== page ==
- Only contribute capital that generates income and security
“Flashy Utes and chrome bull bars don’t put money on the table. Always invest into the business with a long-term scope to ensure that you’re mitigating the potential risk of future economic crises. For example, when we first acquired 3D design software, people were astounded by the amount of capital we spent for that equipment. However, that technology gave us the advantage to move into the energy market during the GFC as the only hydraulic company running those processes. This industry advantage led to 2008 being one of our busiest years ever with multiple multi-million energy projects preventing any damage to Progressive Hydraulics from the GFC.”
- Remember that business is not about pulling money. It’s about creating a meaningful business that benefits society and outlasts yourself
“When you genuinely embrace this perspective, the survival of the business is paramount because it serves as a representation of the ways in which you hope to improve society. As a result, the continuity of the business through economic crisis reflects your ambition to achieve these improvements for the betterment of all.”
The Future for Progressive Hydraulics:
When asked about their future growth prospects, Rodney particularly emphasises the phenomenal opportunities of the US market. Despite the initial difficulty of penetrating the market as a small Kiwi company, the US markets tendency to purchase top-of-the-line industrial products in bulk has supplemented the growth of Progressive Hydraulics. For example, Rodney explains that 74,000 skid-steer loaders were sold in the US last year with 500-800 more being bought annually compared to only 150 bought in total in NZ. Under this comparison, it is clear why Progressive Hydraulics have invested into the US markets with their two warehouses. In Rodney’s words, “American customers will often procrastinate over whether they want a product and will ask typically only ask for that product in the last minute. That is why it’s so important that we have products on the ground to prove their commitment to meeting customer expectations.”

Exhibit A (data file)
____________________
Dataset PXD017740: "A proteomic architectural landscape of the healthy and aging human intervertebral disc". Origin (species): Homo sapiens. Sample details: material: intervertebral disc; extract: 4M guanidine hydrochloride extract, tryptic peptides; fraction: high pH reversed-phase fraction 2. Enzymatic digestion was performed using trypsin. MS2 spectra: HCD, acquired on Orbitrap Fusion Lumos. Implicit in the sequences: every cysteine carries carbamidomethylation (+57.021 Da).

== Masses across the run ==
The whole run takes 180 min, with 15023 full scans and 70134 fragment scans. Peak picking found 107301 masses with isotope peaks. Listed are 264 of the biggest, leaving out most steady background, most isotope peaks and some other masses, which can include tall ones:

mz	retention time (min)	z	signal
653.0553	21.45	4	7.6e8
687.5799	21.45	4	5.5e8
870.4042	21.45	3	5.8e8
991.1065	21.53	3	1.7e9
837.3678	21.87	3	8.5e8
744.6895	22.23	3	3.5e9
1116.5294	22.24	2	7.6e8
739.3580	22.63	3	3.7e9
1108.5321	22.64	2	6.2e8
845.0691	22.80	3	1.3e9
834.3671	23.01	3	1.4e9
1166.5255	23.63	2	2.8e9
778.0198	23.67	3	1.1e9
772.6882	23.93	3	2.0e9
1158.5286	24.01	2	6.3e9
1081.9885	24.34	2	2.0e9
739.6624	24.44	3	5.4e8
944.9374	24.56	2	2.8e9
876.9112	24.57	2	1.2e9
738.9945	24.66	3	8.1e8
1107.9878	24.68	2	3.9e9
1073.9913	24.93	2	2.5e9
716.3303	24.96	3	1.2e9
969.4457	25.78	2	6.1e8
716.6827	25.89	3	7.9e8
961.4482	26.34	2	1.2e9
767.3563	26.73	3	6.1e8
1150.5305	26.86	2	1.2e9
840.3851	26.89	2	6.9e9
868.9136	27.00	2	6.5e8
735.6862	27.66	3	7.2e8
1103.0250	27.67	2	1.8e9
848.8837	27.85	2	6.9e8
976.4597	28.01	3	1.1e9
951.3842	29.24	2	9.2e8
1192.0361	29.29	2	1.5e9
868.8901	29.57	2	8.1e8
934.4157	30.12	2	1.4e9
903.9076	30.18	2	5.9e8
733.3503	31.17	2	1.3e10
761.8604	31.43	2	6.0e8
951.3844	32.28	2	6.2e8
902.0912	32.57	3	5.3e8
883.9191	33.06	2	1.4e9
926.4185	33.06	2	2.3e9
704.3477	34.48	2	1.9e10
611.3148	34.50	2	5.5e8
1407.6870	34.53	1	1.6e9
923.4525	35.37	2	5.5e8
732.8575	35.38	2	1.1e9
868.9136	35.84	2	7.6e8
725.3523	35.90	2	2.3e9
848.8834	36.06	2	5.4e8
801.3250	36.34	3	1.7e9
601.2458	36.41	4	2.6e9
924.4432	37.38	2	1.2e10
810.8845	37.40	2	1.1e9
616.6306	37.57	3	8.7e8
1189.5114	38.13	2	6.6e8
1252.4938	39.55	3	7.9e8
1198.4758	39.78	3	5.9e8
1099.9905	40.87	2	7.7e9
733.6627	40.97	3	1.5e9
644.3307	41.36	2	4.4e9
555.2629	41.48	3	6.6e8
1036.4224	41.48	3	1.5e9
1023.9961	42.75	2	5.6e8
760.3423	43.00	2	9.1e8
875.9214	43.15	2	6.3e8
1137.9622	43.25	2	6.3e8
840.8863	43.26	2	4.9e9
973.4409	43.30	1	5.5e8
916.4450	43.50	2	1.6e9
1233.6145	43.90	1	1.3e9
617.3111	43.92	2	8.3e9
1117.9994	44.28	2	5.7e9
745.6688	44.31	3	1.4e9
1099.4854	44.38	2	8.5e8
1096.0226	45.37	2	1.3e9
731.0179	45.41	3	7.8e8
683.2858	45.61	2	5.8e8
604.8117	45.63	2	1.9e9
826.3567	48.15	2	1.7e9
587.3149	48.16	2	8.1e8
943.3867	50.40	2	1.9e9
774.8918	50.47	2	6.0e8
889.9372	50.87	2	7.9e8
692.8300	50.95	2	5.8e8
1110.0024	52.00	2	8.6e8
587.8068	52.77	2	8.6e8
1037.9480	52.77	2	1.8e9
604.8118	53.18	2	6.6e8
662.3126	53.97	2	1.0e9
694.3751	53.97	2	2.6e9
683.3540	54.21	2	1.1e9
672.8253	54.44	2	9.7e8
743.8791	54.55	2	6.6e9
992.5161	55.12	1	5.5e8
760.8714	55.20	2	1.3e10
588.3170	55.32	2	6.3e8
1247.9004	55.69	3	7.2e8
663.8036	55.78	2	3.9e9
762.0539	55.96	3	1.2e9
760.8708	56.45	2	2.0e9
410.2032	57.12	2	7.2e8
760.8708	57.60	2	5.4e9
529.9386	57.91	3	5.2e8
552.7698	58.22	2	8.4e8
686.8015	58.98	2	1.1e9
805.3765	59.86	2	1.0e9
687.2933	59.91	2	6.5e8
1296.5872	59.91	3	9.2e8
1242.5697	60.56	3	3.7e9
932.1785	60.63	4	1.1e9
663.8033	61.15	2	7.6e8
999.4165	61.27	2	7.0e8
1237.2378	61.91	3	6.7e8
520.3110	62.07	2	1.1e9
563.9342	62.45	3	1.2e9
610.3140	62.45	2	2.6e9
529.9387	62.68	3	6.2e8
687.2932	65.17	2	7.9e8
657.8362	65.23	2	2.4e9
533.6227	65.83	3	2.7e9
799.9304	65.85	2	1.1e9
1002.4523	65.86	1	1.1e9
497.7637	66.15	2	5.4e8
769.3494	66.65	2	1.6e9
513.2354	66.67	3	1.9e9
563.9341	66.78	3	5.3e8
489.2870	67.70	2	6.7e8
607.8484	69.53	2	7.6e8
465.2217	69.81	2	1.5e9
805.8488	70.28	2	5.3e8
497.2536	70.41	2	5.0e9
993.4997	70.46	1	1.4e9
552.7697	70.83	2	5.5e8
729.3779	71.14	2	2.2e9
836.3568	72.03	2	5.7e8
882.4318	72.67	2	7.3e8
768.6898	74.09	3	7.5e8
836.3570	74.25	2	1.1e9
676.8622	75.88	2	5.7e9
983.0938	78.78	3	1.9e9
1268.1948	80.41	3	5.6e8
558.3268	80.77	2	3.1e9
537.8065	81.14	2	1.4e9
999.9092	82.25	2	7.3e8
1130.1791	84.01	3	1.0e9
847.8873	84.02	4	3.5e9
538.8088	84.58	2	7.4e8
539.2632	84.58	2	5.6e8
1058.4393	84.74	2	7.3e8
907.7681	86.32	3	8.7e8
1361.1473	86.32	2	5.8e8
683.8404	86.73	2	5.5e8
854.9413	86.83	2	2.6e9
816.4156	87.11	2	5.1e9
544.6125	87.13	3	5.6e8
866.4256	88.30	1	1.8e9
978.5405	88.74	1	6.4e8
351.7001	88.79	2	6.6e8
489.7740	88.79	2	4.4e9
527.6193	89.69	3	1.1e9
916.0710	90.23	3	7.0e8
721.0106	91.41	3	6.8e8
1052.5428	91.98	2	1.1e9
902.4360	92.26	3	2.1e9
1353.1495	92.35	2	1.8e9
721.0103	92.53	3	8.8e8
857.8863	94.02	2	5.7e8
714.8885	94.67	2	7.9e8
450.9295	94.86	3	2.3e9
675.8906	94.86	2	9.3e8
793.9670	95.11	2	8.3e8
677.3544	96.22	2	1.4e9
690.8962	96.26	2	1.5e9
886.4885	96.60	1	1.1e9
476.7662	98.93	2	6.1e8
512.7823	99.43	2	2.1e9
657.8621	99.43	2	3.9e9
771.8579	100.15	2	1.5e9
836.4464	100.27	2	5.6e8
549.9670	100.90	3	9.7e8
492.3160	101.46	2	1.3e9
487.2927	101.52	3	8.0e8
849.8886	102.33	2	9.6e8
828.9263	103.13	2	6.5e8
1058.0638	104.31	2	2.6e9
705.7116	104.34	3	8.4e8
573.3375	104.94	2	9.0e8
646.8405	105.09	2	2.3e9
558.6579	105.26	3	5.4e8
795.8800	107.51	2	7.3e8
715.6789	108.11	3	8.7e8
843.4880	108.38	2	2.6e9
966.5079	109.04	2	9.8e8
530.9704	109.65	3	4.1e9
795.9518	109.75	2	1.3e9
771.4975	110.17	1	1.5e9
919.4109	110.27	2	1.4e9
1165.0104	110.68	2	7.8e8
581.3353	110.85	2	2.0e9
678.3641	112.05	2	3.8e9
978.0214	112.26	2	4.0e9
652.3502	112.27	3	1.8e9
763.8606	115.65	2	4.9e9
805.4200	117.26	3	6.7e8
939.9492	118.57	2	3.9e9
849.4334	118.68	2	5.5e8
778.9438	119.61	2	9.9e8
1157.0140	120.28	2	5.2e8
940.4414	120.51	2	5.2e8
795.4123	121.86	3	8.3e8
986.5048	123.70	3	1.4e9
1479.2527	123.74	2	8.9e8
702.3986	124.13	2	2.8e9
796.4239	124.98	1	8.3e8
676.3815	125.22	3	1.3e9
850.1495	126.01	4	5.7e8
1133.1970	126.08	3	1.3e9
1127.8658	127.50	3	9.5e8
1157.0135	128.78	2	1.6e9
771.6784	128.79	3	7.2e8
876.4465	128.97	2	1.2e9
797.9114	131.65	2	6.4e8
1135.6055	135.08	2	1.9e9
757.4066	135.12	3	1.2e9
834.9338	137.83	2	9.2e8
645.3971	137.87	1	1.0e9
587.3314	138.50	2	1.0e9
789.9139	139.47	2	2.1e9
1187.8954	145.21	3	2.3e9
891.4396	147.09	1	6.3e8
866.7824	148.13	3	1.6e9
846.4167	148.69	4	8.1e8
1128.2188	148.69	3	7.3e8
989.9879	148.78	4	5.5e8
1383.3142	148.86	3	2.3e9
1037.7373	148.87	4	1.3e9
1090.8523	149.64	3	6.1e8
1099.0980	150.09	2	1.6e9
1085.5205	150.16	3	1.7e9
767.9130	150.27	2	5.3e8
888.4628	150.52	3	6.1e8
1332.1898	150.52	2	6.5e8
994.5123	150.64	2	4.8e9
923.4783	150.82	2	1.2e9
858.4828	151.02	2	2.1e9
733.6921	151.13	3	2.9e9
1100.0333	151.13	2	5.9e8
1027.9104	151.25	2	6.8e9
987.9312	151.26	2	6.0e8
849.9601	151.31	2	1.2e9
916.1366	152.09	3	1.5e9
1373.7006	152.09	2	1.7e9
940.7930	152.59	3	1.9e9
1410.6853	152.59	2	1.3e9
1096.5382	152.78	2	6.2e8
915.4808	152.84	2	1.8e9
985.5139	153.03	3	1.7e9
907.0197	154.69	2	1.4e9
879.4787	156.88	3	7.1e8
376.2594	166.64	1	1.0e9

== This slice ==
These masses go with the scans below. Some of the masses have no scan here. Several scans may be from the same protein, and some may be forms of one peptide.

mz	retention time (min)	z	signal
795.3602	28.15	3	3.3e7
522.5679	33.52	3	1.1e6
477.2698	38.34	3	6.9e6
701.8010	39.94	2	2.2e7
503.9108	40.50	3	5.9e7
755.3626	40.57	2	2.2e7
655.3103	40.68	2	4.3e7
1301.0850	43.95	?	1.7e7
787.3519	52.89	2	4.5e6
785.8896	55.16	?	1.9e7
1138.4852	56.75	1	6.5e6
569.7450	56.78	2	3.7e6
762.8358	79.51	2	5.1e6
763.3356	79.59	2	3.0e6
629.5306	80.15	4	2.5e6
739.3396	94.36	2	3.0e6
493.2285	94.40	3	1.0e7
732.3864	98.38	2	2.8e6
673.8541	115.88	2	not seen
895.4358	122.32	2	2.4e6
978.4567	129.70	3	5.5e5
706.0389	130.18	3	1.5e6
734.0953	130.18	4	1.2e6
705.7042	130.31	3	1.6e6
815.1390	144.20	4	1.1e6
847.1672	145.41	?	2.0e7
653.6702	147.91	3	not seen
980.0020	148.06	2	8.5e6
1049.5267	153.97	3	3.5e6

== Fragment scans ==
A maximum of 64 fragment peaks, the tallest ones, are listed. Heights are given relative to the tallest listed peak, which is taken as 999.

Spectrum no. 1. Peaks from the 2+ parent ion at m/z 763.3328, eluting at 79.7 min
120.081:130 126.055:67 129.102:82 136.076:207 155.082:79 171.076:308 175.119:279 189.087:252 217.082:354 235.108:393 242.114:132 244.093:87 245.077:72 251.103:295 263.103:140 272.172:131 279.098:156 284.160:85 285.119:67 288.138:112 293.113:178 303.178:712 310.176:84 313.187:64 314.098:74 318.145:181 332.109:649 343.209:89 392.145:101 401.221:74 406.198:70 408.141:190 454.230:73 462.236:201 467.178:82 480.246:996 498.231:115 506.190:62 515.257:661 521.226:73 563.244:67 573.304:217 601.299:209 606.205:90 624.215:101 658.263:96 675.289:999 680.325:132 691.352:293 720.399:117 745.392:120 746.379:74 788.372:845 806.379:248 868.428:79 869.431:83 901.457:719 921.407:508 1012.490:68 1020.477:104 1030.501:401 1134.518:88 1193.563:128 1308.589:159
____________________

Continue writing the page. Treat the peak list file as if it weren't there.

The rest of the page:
By 2032, Rodney and Angela strive for Progressive Hydraulics to operate large manufacturing facilities in both the US and in NZ as an “industry-leading brand with market-leading products”. With investments into research and development over the next decade, Rodney believes Progressive Hydraulics will have eventually their own technology division. This division will be focused on maximizing the value of advanced technology per shipping container to ultimately minimize shipping costs.
The biggest uncertainty with reaching these goals by 2032 is managing the succession planning for Progressive Hydraulics after Rodney and Angela retire from their roles. However, Rodney and Angela plan to always have a hand in the company’s board of directors to help steer the business clear. And knowing their passion and leadership, we are certain they will continue to find Progressive Hydraulics international success.
In another 50 years’ time, we here at ExportNZ will celebrate our 100th anniversary of providing stories, events, and opportunities for our incredible Kiwi exporters. We asked Rodney and Angela if they had any words of wisdom they’d like to be remembered by future generations of exporters and entrepreneurs. In their words, “There’s a common assumption among Kiwi’s that a small New Zealand company would be inferior in the international market against larger globally scaled companies. However, once you are inside those markets you realize the gross level of incompetence that these large companies often have. Do not ever feel inferior being in a small company in a small country, there are opportunities in every market that can drive success. That’s why it’s so important to understand your market, make the product fit the market, and support the products life in the market.”
Special acknowledgement: James O’Riley (a bright young 2nd year Otago University student studying Management, History, Politics) interviewed exporters over the last few months. James has written some excellent pieces for us. This is the first in a series celebrating 50 years of ExportNZ.